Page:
• Devangi Sharma

COVID Vaccines: Where do we stand in the race?


Introduction

Worldwide Vaccine Availability and Preorders

Respite from the COVID situation may be coming sooner than we anticipated, with countries such as Britain already following through with mass vaccination.


Globally more than 10 Billion doses have been pre ordered, with the USA government alone spending more than $9 billion to develop and manufacture candidate vaccines. Pharmaceutical giants, Biotech Companies and Research organizations have joined forces and geared their attention to combat 2020’s biggest roadblock, the COVID-19 Pandemic.


Organizations are running a race against time to effectively launch vaccines for mass immunization.







Typical Trial Phase for Vaccine Development

1. Pre-clinical: Animal trial

2. Phase 1: Safety trial

3. Phase 2: Large group trial

4. Phase 3: Efficacy trial

5. Regulatory approval


This testing usually lasts a period of 10-15 years


Operation Warp Speed and Top Contenders


Through a White House initiative dubbed Operation Warp Speed, the United States is aiming to deliver 300 million doses of a COVID-19 vaccine by January 2021, bringing down the trial period to a 1-year duration.


As of November, WHO registered 59 candidates who are working towards development of the boosters. Here are some of the top contenders-


1. mRNA-1273

Moderna

Company: Moderna Biotech

Country: United States of America

Type of vaccine: mRNA


Status report: The company began a phase 3 trial on 27 July, and has enrolled roughly 30,000 people. Moderna intends to submit for an Emergency Use Authorization (EUA) with the U.S. Food and Drug Administration (FDA) in the coming weeks. Moderna’s vaccine remains stable in conventional refrigerators for a month and ordinary freezers for six months, providing it an edge over others as it can be distributed even in parts of the world that do not have the infrastructure to maintain extremely low temperatures.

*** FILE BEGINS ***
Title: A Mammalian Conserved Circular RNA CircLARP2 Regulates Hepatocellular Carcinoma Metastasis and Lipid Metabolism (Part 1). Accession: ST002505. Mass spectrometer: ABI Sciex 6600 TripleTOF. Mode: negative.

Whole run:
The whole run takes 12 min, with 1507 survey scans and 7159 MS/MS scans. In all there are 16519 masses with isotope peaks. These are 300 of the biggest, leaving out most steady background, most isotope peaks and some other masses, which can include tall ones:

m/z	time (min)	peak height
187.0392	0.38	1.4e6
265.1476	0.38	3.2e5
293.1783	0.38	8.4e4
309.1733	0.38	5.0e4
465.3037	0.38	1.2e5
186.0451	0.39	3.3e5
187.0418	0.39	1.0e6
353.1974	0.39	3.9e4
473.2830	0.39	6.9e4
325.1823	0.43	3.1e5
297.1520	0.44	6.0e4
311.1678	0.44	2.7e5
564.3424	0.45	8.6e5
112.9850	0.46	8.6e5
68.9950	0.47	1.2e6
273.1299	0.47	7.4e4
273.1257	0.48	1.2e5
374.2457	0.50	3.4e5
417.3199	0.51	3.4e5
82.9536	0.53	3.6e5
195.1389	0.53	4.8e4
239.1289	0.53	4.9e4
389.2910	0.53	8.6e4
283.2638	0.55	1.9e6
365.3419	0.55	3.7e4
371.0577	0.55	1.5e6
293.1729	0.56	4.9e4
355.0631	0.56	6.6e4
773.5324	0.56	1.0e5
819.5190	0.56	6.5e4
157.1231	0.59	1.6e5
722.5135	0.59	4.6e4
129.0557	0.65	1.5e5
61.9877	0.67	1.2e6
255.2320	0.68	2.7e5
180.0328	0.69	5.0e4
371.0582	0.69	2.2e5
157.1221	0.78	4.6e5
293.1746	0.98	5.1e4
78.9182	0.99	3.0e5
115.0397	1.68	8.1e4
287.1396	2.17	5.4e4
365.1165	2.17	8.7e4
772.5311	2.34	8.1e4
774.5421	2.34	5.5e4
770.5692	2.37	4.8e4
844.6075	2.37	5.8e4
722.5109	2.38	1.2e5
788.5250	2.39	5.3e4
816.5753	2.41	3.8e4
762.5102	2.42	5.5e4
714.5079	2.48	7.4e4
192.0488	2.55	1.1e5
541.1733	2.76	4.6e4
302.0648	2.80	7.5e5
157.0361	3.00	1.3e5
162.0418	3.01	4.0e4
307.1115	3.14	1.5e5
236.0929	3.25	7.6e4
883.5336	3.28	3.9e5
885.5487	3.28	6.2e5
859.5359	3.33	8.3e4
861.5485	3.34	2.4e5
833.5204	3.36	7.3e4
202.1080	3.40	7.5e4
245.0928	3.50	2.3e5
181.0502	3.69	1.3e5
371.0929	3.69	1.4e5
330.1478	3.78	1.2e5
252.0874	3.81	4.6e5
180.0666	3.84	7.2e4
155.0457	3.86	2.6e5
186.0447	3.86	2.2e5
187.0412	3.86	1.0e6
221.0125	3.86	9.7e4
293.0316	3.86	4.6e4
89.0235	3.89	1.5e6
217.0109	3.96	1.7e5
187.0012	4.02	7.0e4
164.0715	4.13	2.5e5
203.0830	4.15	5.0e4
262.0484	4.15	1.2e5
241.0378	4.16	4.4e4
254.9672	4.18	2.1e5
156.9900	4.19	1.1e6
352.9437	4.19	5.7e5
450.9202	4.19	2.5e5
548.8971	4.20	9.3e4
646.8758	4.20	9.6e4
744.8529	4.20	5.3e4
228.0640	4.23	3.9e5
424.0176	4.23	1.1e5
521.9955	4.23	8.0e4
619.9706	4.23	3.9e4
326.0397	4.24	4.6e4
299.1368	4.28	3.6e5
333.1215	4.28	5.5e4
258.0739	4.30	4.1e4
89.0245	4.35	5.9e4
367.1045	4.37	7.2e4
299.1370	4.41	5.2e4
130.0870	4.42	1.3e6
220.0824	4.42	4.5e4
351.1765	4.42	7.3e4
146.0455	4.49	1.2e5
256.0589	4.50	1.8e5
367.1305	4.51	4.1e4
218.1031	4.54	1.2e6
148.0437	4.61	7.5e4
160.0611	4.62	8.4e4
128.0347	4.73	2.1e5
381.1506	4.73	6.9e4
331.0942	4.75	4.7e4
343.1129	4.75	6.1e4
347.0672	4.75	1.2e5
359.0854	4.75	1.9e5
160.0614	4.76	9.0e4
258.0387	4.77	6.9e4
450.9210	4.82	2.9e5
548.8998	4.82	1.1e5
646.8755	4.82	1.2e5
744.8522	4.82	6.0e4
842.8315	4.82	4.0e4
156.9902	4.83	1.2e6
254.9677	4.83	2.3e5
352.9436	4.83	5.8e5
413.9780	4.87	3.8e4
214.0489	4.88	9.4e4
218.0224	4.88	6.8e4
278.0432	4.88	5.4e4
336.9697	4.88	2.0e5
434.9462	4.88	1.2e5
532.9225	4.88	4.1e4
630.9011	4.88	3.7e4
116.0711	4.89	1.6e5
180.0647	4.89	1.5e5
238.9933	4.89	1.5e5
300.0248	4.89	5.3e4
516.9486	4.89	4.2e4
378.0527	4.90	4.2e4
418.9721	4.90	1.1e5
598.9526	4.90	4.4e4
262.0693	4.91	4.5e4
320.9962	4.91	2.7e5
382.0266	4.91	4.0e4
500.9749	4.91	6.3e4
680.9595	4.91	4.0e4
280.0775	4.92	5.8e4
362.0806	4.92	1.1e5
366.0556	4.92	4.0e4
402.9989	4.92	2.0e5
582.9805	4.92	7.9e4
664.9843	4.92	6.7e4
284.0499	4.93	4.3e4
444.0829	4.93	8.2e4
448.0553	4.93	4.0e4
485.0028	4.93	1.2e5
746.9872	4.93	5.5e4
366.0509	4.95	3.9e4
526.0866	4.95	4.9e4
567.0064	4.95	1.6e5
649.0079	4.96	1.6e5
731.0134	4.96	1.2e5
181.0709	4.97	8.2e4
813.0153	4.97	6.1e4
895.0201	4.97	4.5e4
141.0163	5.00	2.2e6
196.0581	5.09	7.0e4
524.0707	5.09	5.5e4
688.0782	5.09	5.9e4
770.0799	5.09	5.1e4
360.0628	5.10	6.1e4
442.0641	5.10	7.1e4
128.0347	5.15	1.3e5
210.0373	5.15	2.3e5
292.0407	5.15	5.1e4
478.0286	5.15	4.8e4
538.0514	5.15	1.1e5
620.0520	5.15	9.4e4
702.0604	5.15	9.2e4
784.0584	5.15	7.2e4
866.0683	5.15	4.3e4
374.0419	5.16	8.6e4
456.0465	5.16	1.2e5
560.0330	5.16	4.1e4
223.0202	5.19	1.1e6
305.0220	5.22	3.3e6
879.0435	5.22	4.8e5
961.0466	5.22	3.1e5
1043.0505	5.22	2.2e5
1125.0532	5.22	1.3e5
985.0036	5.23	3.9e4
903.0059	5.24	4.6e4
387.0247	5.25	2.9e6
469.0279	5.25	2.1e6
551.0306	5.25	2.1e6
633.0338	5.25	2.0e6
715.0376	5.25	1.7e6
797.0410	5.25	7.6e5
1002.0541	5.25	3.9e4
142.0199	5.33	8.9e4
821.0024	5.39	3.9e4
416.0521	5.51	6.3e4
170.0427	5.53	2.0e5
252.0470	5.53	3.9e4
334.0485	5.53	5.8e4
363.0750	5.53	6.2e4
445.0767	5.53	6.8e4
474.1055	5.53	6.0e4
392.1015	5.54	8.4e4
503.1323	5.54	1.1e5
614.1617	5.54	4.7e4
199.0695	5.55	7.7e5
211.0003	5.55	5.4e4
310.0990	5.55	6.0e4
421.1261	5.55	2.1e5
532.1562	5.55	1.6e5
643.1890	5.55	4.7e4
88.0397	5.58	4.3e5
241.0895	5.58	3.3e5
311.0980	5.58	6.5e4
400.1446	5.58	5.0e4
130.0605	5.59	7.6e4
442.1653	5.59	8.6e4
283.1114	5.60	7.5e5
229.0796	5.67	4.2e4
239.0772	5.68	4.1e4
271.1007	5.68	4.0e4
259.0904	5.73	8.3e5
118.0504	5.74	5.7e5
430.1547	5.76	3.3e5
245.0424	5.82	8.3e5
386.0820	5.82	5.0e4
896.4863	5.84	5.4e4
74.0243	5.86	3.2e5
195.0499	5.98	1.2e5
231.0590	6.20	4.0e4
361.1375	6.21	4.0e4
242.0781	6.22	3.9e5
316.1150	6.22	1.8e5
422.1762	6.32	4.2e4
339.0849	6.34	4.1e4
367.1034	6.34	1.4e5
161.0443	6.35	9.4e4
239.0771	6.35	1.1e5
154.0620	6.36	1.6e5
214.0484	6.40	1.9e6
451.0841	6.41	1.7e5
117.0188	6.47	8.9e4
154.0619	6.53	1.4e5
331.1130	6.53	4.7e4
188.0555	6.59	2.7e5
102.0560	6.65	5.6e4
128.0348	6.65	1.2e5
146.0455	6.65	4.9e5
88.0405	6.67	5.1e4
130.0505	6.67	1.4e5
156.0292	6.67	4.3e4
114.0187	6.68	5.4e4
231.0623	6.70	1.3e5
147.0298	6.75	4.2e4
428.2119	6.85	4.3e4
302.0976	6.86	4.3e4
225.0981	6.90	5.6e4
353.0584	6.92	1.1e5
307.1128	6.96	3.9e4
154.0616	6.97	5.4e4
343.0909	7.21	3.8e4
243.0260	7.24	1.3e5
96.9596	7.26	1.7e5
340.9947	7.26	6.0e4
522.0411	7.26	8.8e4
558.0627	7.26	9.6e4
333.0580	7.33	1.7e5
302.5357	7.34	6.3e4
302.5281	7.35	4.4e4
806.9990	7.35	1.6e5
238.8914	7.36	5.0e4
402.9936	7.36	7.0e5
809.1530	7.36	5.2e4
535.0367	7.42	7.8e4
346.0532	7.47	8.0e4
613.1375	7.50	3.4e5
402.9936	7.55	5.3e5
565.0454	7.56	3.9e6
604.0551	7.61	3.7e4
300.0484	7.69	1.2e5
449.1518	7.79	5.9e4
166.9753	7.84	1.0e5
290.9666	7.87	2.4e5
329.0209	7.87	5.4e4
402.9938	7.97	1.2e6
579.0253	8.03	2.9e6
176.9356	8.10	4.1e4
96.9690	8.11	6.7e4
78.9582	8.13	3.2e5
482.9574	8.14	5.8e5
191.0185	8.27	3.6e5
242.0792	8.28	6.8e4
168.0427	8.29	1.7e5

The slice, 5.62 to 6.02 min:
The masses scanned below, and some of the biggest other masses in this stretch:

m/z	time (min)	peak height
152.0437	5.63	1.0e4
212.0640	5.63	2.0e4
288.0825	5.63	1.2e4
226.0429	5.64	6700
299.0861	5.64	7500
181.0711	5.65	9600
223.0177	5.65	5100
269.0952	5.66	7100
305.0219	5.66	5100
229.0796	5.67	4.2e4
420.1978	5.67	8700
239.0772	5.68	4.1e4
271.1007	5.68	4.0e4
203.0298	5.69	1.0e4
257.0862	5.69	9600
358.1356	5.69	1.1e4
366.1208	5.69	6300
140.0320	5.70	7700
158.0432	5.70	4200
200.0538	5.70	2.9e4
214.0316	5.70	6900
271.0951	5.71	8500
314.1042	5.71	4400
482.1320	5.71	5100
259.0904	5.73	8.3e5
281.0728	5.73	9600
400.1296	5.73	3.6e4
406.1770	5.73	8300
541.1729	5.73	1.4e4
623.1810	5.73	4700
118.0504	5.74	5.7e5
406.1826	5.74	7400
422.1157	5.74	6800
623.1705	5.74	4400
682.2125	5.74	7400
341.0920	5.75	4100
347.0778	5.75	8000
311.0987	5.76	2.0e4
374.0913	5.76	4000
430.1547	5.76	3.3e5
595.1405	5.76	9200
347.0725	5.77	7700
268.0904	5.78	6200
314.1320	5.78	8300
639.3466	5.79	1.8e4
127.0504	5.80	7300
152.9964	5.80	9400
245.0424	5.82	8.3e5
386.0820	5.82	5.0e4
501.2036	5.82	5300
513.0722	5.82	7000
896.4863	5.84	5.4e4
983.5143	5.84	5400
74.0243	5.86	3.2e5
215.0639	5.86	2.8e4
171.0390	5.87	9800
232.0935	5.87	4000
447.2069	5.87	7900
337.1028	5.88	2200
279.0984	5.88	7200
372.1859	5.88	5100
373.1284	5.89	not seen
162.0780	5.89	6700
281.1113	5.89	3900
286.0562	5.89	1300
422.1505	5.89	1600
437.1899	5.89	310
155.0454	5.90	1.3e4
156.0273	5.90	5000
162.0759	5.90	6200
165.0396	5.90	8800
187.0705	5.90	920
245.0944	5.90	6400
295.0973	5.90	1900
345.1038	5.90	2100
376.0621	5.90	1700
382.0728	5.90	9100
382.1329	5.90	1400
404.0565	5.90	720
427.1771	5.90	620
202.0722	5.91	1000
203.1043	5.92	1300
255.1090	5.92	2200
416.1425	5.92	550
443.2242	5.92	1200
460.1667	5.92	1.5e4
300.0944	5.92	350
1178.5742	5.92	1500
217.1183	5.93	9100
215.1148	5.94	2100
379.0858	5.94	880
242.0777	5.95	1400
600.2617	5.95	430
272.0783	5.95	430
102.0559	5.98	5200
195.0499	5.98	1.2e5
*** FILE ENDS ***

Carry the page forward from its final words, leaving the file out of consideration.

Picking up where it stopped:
Testing/efficacy: An analysis conducted on 15 November by an independent data-safety committee found that 95 participants in the trial had developed COVID-19. Of these, 90 were in the group that received a placebo injection and 5 had received the vaccine, which equates to an efficacy of 94.5%. The interim data suggest that the efficacy could be as low as about 86%, because of statistical uncertainty. Moderna expects to have 20 million doses available in USA, with to one billion doses available for use around the world next year and is planning to seek approval in other countries too.



The UK has announced that, from spring, it will have five million doses of the Moderna vaccine, enough to vaccinate 2.5 million people.



2. BNT162b2

Pfizer

Company: Pfizer Inc. and BioNTech SE

Country: United States of America, approved in Britain, Canada, Bahrain, Saudi Arabia and Mexico

Type of vaccine: mRNA


Status report: An expert committee convened by the US Food and Drug Administration voted heavily in favour of recommending the Pfizer-BioNTech Covid-19 vaccine for emergency use approval on 10th December 2020. The final voting tally was 17 in favour, four against and one abstention.